promotion of the Stratford tourist trade(!), a trade that did not even
exist at the time of the conspiracy's putative inception??! Such a
suggestion is, if possible, even MORE IDIOTIC than your inference that
the 9/11 victim Peter Gay must have been the distinguished emeritus Yale
historian Peter Gay -- because the latter was supported by the Mellon
Foundation, therefore he must have been picking up his Mellon grant
check IN PERSON(!) at the Mellon Bank in Manhattan, according to the
risible "reasoning" of aneuendor...@comicass.nut!

> 2) Stratfordian books & paraphenalia [sic]

Apart from their undeniable effectiveness in creating an impression
of ineptness in the use of English, your misspellings usually conceal
some witless wordplay, Art. I am unsure what anagram you intended by
"paraphenalia [sic]," unless you had in mind "A.N., pale pariah."
Indeed, the subject's pallor can be gauged at
<http://www.groundling.com/hlas/profiles/aneuendorffer.php>. Of course,
anyone reduced to trying to persuade a sculptural simulacrum of a man
long dead (presumably, George Mason is about the only one who hasn't
entered aneuendor...@comicass.nut in his filter file) can indeed
be characterized as a pariah. In any event, the same objection as above
applies here as well: how could a conspiracy hoping to benefit from
commerce in "Stratfordian books & paraphenalia [sic]" have arisen at a
time when there was no market whateVER for such items?!

> (I own a Shakespeare herb garden myself but my daughter
> has kindly retouched that Droeshout portrait on the side)
>
> 3) Tom Reedy would have to return his Phantom skull ring
>
> After hundreds of years of unparalleled success (Xmas Carol, Uncle
> Tom's Cabin, etc.) for Freemasonry propoganda the Shakespeare revelation
> would pose a major embarrassment that might initiate a snowball effect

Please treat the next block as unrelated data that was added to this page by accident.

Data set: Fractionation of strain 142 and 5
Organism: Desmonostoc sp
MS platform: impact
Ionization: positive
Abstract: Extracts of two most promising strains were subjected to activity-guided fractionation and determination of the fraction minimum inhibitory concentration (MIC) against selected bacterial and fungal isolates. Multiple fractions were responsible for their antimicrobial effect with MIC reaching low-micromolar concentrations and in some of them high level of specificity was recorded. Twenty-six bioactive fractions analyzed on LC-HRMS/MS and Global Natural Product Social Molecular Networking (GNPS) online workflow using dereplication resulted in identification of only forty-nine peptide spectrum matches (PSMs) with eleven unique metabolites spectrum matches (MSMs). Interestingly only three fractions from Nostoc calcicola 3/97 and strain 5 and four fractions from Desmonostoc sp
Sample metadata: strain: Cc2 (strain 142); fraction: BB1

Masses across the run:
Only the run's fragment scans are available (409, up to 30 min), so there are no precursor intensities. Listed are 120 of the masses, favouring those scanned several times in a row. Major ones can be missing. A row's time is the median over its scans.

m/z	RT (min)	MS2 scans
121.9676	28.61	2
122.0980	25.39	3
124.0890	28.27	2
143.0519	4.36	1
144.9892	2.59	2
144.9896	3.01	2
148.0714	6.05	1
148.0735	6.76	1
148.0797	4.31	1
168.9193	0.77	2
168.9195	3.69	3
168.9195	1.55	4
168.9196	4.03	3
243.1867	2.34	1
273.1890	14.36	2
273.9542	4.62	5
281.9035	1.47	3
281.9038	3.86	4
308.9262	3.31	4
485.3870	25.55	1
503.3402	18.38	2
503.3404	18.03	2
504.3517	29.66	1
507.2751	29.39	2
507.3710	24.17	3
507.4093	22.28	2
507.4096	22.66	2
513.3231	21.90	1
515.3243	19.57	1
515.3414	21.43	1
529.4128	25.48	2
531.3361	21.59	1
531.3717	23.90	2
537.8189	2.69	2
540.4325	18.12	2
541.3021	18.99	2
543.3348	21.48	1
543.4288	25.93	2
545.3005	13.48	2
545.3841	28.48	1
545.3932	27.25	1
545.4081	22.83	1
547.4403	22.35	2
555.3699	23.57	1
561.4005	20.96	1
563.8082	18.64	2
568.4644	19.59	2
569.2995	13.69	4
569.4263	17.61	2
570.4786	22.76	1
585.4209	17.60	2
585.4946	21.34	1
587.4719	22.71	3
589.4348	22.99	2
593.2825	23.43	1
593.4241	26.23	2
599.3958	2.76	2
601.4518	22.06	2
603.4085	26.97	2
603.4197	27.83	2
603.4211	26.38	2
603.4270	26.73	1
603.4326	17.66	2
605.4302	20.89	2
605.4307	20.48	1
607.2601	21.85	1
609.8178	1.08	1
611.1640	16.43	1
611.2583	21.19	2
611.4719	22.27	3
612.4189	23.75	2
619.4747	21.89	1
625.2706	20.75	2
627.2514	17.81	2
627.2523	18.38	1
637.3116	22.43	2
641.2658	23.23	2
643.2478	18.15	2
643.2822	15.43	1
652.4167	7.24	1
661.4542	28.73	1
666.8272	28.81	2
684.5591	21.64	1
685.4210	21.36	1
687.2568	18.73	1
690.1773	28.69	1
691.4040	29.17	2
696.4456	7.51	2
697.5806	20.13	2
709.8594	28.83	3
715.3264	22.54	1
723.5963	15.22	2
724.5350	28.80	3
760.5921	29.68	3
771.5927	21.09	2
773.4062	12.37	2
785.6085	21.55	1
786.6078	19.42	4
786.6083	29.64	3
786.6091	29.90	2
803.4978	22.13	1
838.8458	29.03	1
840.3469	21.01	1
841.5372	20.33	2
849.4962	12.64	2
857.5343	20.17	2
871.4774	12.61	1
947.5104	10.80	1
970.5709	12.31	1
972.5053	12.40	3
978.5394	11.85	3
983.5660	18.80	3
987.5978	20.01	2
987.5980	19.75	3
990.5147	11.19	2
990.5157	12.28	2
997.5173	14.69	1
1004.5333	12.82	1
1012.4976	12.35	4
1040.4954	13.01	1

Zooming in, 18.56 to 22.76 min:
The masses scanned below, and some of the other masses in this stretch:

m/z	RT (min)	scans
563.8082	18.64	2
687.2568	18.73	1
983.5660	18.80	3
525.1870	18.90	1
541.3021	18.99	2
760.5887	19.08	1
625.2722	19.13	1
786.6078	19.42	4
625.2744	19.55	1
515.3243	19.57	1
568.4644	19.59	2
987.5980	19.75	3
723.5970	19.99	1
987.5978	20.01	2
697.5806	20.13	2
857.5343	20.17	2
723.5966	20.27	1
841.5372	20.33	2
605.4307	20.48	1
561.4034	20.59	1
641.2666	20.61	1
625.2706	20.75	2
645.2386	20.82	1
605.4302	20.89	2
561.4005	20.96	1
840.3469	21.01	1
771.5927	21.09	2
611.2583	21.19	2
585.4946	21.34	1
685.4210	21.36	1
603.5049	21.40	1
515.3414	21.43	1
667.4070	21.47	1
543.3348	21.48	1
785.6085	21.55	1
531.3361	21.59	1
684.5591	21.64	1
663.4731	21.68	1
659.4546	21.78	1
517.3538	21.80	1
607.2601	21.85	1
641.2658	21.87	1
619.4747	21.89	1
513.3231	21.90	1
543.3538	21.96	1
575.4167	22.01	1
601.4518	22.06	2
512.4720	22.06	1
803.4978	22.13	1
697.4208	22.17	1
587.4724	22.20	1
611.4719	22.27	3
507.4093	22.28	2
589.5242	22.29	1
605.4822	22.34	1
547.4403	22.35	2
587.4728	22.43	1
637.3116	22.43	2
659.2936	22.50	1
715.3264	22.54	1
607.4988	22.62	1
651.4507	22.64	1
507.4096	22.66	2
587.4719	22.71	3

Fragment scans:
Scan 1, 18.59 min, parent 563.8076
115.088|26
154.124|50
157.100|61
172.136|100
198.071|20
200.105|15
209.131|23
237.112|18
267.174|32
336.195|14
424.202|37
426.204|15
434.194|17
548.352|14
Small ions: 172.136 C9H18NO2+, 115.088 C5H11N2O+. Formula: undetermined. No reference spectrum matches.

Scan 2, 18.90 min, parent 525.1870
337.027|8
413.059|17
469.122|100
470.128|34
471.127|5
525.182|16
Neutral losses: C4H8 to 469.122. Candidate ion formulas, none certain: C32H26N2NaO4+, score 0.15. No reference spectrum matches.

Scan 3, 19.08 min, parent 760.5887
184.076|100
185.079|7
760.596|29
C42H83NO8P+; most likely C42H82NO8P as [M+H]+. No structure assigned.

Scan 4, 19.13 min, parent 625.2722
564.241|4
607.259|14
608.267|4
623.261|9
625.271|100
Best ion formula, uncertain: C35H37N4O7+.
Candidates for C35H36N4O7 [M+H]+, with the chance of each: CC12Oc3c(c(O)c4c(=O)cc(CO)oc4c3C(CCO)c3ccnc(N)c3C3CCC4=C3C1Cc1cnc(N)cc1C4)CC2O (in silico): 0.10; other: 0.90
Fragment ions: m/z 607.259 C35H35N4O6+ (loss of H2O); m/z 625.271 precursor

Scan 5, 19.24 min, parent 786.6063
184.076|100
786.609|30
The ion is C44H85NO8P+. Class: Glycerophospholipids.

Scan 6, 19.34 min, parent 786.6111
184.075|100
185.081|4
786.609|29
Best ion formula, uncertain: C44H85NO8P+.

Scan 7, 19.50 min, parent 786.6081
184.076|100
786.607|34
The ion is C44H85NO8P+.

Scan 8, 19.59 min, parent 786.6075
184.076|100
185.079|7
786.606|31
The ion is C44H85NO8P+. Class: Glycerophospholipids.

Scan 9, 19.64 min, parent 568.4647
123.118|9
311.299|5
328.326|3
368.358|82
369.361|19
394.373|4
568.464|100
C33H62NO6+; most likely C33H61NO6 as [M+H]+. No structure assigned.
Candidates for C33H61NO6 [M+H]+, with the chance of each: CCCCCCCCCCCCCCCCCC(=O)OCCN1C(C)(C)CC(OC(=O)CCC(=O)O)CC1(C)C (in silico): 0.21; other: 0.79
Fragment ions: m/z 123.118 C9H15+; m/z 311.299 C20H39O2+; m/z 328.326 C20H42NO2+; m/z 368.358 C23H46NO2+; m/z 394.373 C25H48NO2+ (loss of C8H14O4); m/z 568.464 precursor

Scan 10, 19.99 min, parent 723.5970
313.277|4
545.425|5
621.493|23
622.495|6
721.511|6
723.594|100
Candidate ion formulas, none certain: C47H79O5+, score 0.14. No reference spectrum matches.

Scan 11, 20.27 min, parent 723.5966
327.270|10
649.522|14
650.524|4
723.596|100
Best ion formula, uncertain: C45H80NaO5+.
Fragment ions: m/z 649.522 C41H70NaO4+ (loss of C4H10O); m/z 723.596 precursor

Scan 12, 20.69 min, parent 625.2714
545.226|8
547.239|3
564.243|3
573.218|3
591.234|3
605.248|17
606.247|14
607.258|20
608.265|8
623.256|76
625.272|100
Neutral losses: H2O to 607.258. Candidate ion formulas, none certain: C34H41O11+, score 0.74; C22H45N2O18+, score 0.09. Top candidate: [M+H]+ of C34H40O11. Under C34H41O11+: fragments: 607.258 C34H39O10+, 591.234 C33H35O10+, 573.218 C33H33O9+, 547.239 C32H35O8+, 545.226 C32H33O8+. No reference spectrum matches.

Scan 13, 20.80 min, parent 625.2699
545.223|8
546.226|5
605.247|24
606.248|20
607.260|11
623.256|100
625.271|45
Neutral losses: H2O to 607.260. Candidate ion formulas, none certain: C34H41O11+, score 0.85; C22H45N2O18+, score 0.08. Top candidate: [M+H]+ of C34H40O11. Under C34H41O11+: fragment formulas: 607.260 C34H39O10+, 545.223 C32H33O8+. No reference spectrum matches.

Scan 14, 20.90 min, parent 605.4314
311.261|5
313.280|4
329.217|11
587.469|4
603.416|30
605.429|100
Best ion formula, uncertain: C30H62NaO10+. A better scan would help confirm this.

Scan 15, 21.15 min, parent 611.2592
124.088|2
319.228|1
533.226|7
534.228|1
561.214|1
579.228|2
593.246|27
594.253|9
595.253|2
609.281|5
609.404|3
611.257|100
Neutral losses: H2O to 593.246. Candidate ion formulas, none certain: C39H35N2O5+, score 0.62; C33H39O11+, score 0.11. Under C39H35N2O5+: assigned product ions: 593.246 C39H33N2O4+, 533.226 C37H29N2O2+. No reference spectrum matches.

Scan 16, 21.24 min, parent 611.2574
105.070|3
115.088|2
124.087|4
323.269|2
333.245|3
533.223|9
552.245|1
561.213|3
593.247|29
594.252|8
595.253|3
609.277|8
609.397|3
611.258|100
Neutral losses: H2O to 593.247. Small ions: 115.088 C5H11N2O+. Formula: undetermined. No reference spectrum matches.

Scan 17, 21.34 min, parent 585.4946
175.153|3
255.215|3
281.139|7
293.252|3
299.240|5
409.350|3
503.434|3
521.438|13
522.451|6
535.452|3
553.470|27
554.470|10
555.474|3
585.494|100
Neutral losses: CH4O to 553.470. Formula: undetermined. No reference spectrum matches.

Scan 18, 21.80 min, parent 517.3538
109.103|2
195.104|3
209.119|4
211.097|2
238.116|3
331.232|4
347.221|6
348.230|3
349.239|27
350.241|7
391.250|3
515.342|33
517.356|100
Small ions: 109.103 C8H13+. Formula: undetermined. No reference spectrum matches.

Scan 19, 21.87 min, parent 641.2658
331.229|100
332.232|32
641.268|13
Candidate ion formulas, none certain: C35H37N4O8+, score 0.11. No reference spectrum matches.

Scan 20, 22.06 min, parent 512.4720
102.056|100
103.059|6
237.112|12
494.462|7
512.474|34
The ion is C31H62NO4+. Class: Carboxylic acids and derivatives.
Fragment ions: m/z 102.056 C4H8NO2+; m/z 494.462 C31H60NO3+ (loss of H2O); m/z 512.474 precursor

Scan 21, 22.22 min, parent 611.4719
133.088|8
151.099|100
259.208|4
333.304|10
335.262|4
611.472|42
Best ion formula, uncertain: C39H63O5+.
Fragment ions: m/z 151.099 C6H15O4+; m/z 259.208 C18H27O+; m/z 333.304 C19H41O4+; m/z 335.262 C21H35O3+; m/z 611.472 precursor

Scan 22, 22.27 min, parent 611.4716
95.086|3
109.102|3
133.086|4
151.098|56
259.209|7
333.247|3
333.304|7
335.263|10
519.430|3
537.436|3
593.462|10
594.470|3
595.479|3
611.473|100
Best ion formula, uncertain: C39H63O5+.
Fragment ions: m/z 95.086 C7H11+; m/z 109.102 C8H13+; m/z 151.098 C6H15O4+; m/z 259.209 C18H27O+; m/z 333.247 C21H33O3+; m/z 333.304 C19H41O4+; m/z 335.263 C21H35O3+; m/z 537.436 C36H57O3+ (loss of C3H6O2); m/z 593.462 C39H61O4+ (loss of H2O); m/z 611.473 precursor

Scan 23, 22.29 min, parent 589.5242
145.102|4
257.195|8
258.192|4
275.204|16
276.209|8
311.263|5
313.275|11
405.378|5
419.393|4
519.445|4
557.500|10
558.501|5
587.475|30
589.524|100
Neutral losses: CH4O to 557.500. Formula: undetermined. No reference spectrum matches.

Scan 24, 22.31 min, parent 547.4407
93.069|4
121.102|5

> that would make deconstruction look tame in comparison.

Huh???



> "David L. Webb" <david....@dartmouth.edu> wrote
>
> > In any case, Stalin's crude attempts at constructing
> > pseudohistory met with scarcely any better success
> > than Lysenko's crude attempts at doing pseudoscience.

> They were amateurs; you guys are professionals.

> > > > > "David L. Webb" <david....@dartmouth.edu> wrote
> > > > >
> > > > > > ranging from Oxfordian Price Tudor fantasies
> > > > > > (which are innocuous) to holocaust revisionism or outright denial
> (which
> > > > > > emphatically is not). It is the wanton abandonment of evidentiary
> > > > > > standards and rigorous methodology,

[Lunatic logorrhea snipped]

[...]

I perceive that you have no answer to the question "What kind of a
moron believes that the name Fröhlich is uncommon?" except the obvious:
only a moron like aneuendor...@comicass.nut.

> "David L. Webb" <david....@dartmouth.edu> wrote :
>
> > so when I discovered that P.G. worked in Manhattan (& was
> > funded by the Mellon Bank) I thought it was a reasonable chance
> > that the Stratfordian had died."
> >
> > [What kind of a moron believes that Mellon grant recipients pick up
> > their grant checks in person at the Mellon Bank in Manhattan?!]

> If I had thought it worth contemplating I would have realised that
> early death reports could only pertain to airline passengers anyway; but
> I have more important things to think about

With so many important things to think ABOUT, it's a pity that you've
neVER learned to think, Art.

> and a wanted a quick
> definitive answer

Oh, SURE, Art! You know, you could have posted a query regarding the
identity of the victim rather than announcing as fact, in a public forum
with worldwide distribution, the death of a distinguished scholar. When
you need a theatre usher, do you summon one by setting your program on
fire?

> to convince myself that it was a only minor
> coincidence (similar names)

But you don't believe that similar names can possibly be mere
coincidence -- remember?

> and not a major coincidence (the
> anti-Oxfordian whose book my N.Y. sister sent me was a 911 casualty)

> > > > It seems oVERwhelmingly more probable that
> > > > aneuendor...@comicass.nut is engaging in a monstrous, parodic
> > > > practical joke worthy of Hugh Troy, the undisputed master of the
> genre.
> > > Neuendorffer is proud to join the ranks of Anti-Strats like Twain who
> so
> > > intimidate the Strats that they are reduced to the pathetic claim that
> we
> > > are just kidding.

> "David L. Webb" <david....@dartmouth.edu> wrote :
>
> > I don't think that Twain was kidding;

[...]


> > howeVER, the embarrassing follies from the dotage
> > of a great man are best oVERlooked.(If you're in your dotage
> > I'll gladly oVERlook yours too, Art, without even
> > invoking the unmet precondition of greatness.)

> I have my DOTES from time to time:

[Lunatic logorrhea snipped]

I stand corrected, Art -- you're not in your dotage, but rather in
your doltage.

Art Neuendorffer

unread,
Mar 1, 2003, 1:12:52 PM3/1/03